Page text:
Building a JFET voltage-tuned Wien bridge oscillator

-September 13, 2017

JFETs are not an ideal resistor, within in these limitations, the two matched JFETS in the LSJ689 are good enough to be used as the Wien bridge tuning element. LSJ689, being a P-channel JFET, has the advantage of a positive going voltage increasing the JFET’s drain-to-source resistance. This allows easier voltage control compared to an N-channel JFET which requires a negative going voltage to increase the JFET’s drain-to-source resistance.

Typical ‘ON’ resistance of the LSJ689 is about 120 ohms with the gate-to-source voltage at zero. The data sheet specifies a Voltage Gate Source ‘OFF’ (Drain-to-Source resistance to the maximum that this JFET is capable of achieving) between 1.5 to 5 volts. This specification affects what the drain-to-source resistance will be at a given gate-to-source voltage, directly affecting the tuning frequency and tuning range of the Wien Network. Differences between drain-source resistances of the JFET pair will affect Wien bridge tuning-set frequency and amplitude as illustrated in the Network Analyzer plots. The LSJ689 has low gate-to-drain capacitance of 8 pF with the drain-to-source voltage of 15 volts at 1 MHz. Given these innate personality specifications of the LSJ689, let’s try making a 250 kHz to 1 MHz voltage-tuned Wien bridge oscillator.

The amplifier used as the gain element in this Wien bridge oscillator is a very basic three-transistor differential amplifier (Diff-Amp) with a complementary emitter-follower output section. This was designed to be simple, have enough bandwidth to function in a 1 MHz oscillator, with low impedance positive and negative feedback loops, and still have some load driving capability. The open loop gain has been designed to be about 14 to allow ease of feedback loop closure (gain required for oscillations about 9.5db or x3), reasonable distortion performance and acceptable DC stability.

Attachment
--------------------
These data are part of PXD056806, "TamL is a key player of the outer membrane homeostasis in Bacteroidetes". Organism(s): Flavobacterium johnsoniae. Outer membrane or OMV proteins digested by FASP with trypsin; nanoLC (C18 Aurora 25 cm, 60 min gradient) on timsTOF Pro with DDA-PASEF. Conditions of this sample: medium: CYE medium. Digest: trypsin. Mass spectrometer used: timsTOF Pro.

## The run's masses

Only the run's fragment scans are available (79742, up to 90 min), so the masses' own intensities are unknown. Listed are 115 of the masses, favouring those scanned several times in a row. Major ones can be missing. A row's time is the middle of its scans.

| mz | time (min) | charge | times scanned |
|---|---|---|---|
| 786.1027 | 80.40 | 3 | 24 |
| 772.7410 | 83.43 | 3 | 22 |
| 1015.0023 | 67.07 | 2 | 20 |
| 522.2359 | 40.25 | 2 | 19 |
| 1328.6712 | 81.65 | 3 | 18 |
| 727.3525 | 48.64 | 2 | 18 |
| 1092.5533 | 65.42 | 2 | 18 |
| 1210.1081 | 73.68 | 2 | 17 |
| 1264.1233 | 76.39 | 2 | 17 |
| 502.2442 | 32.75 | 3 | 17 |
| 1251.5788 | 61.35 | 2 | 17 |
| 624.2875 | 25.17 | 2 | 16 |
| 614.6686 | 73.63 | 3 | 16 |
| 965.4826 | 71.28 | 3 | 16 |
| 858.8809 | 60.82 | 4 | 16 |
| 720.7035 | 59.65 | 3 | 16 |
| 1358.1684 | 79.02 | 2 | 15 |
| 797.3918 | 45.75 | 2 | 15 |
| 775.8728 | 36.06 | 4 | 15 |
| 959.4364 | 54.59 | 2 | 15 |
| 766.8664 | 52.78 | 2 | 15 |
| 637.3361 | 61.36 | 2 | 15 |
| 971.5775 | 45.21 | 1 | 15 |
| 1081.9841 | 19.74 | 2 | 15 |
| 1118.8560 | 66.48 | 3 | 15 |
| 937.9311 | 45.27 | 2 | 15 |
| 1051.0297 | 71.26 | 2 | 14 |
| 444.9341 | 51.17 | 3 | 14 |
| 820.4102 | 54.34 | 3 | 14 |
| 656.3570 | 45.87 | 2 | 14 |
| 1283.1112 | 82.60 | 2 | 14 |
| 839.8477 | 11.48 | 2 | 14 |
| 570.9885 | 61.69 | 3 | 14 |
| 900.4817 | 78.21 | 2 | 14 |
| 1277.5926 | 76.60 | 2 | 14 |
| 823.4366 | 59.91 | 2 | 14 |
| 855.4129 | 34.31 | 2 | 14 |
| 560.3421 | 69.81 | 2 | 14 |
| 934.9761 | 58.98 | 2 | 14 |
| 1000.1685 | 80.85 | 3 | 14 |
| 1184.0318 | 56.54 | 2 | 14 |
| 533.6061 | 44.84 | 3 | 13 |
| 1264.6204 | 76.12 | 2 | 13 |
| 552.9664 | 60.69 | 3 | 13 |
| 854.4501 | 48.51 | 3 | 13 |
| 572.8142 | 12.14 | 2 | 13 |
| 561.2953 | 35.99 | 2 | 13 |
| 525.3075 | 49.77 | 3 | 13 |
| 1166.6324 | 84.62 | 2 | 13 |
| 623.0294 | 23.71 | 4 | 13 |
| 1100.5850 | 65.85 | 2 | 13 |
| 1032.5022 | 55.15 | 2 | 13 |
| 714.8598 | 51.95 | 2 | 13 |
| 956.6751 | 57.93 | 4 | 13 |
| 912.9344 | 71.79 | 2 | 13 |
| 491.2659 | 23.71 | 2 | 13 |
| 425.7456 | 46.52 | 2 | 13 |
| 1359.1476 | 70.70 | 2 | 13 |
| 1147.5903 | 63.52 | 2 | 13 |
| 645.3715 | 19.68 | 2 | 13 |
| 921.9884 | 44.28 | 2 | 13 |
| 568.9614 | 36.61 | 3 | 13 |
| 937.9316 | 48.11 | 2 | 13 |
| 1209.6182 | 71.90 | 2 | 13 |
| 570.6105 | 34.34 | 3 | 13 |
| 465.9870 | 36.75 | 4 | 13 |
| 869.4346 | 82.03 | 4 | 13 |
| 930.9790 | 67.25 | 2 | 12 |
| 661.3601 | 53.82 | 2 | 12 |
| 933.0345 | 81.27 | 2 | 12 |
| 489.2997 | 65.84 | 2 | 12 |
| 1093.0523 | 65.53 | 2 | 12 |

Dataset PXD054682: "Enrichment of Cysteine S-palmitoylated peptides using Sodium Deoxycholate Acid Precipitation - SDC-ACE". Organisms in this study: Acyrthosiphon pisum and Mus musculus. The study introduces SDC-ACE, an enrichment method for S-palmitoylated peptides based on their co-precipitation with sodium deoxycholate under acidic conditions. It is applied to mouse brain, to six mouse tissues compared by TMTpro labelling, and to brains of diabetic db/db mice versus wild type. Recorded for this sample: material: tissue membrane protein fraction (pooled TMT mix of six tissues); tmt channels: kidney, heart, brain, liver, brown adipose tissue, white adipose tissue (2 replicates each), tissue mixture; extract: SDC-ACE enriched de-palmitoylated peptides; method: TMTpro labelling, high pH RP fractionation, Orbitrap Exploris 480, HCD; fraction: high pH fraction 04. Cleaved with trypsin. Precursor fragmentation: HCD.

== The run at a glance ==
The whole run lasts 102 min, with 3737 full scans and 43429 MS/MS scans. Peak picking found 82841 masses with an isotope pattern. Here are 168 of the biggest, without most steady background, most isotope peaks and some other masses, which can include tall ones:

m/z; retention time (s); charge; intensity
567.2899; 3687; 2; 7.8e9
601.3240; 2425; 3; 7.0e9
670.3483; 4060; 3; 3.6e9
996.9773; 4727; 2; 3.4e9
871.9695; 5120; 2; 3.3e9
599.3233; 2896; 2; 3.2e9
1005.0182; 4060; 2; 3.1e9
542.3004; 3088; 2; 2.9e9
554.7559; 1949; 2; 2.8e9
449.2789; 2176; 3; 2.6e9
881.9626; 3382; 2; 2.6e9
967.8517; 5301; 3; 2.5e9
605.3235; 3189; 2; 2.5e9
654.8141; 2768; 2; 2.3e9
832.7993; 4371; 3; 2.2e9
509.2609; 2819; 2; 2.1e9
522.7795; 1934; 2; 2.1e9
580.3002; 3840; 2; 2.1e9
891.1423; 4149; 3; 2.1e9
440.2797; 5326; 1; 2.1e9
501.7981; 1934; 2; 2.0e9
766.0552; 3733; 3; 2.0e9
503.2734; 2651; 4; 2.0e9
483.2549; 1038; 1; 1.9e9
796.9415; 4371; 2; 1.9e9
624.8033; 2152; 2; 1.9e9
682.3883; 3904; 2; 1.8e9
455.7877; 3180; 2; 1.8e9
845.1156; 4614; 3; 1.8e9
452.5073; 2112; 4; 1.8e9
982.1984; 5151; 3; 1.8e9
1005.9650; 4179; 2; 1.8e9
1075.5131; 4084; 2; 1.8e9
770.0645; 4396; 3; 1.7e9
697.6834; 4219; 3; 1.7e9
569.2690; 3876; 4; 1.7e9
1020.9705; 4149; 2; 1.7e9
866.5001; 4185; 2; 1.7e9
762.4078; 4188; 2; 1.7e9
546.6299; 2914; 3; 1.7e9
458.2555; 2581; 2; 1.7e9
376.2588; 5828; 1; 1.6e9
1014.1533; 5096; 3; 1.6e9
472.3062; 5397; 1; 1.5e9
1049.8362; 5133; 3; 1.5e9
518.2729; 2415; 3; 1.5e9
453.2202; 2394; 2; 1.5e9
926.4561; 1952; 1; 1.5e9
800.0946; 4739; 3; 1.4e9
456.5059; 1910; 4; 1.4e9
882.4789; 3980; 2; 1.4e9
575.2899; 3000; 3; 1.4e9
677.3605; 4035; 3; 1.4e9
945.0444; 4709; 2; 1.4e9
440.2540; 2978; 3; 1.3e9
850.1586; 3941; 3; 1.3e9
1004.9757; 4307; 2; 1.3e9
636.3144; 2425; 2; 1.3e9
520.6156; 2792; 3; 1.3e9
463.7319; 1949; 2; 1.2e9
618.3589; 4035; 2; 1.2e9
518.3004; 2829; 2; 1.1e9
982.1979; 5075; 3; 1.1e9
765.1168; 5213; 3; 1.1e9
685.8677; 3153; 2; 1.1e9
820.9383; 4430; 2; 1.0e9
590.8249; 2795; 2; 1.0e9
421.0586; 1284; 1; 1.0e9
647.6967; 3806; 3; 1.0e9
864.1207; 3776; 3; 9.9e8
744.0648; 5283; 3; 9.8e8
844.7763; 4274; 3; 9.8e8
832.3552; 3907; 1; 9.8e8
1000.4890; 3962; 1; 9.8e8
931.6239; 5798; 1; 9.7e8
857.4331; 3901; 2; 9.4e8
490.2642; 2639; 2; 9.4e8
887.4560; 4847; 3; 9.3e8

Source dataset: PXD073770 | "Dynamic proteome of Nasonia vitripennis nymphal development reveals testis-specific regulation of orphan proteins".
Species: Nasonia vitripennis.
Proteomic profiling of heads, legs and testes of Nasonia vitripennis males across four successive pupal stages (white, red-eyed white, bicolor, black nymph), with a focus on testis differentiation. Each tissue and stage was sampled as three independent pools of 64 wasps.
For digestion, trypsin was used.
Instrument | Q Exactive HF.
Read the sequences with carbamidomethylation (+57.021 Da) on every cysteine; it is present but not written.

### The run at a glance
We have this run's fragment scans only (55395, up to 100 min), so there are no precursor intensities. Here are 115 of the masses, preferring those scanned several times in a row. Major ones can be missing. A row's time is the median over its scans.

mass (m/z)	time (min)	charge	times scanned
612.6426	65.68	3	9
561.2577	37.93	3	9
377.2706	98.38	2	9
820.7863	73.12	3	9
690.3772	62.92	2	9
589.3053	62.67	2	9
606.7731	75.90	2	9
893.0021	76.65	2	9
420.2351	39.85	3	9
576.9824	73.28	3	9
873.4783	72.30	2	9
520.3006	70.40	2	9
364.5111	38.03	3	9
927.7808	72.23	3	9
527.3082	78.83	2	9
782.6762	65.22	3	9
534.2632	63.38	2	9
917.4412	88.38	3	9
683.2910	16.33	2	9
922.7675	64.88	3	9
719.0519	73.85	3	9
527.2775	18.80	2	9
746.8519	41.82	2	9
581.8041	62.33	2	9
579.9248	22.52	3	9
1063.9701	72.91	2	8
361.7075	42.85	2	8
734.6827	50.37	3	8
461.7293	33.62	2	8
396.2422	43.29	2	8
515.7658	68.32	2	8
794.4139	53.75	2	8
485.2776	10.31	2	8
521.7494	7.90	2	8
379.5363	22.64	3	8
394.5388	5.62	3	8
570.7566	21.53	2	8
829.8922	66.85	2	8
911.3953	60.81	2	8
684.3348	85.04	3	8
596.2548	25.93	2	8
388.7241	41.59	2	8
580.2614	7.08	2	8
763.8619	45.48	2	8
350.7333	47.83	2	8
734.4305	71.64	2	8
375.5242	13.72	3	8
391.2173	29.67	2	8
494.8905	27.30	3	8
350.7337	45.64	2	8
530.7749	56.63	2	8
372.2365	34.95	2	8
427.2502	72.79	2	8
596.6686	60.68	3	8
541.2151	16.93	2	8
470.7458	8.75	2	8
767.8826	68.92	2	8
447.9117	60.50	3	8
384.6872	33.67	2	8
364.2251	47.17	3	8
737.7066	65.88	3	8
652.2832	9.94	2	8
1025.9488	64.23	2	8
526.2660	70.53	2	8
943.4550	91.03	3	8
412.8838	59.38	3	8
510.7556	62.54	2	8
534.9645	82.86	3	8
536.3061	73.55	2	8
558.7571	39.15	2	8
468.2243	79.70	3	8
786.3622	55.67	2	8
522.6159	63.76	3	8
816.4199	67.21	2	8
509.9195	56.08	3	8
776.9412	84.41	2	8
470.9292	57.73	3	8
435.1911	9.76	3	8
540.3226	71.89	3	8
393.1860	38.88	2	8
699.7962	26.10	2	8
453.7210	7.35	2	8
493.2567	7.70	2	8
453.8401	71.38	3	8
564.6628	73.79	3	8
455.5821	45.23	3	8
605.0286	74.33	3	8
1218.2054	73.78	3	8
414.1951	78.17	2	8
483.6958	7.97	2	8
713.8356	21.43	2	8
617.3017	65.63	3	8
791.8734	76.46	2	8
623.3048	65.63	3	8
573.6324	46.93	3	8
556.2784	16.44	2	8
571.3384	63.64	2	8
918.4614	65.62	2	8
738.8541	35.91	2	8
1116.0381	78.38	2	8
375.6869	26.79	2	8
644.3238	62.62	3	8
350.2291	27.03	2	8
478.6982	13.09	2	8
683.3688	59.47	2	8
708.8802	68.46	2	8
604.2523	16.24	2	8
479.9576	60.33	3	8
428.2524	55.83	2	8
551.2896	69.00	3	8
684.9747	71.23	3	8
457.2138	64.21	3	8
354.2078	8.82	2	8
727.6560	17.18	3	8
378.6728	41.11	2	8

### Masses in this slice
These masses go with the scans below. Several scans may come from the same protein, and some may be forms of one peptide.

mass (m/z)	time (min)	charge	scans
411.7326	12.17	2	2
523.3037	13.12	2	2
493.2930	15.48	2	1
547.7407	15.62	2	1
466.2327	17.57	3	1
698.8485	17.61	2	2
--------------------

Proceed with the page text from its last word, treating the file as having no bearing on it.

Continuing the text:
K489A-K489B are LSK489 matched N-channel pairs used at the input. The tail current of this differential pair is set to about 4.5mA by the J511 current source diode. This current is split between the two JFETs in the differential pair. Non-inverting input JFET K489A has a load resistor R9 of 1K ohm and a diode D1. The 1K ohm resistor sets the gain to about two. The diode adds one diode voltage drop to the voltage across R9 to help compensate and negate some of the temperature effects of the common emitter amplifier connected to it. Inverting input JFET, K489B, acts as a source follower increasing the impedance of the negative feedback path for the input of this amplifier.

Q2 is Common-Emitter amplifier (CE). DC bias for this CE amplifier is achieved by the voltage drop across drain resistor R9 and D1, gain set by DC offset trimmer R11, R12, Re’, collector resistor R13 and energy required by the emitter-follower output section. The variable resistor, R11, is used to adjust the DC offset of the amplifier by adjusting the collector current into R13. The resulting voltage drop across R13 is set to achieve near zero volts at the output of the amplifier. Operating current of this CE amplifier is 11mA, enough current to allow the required amplifier bandwidth and driving of the emitter follower output section. Since this CE section of the amplifier is set to a gain of about seven using localized feedback, amplifier stability is achieved by taking advantage of the inherent collector-to-base capacitance of Q2.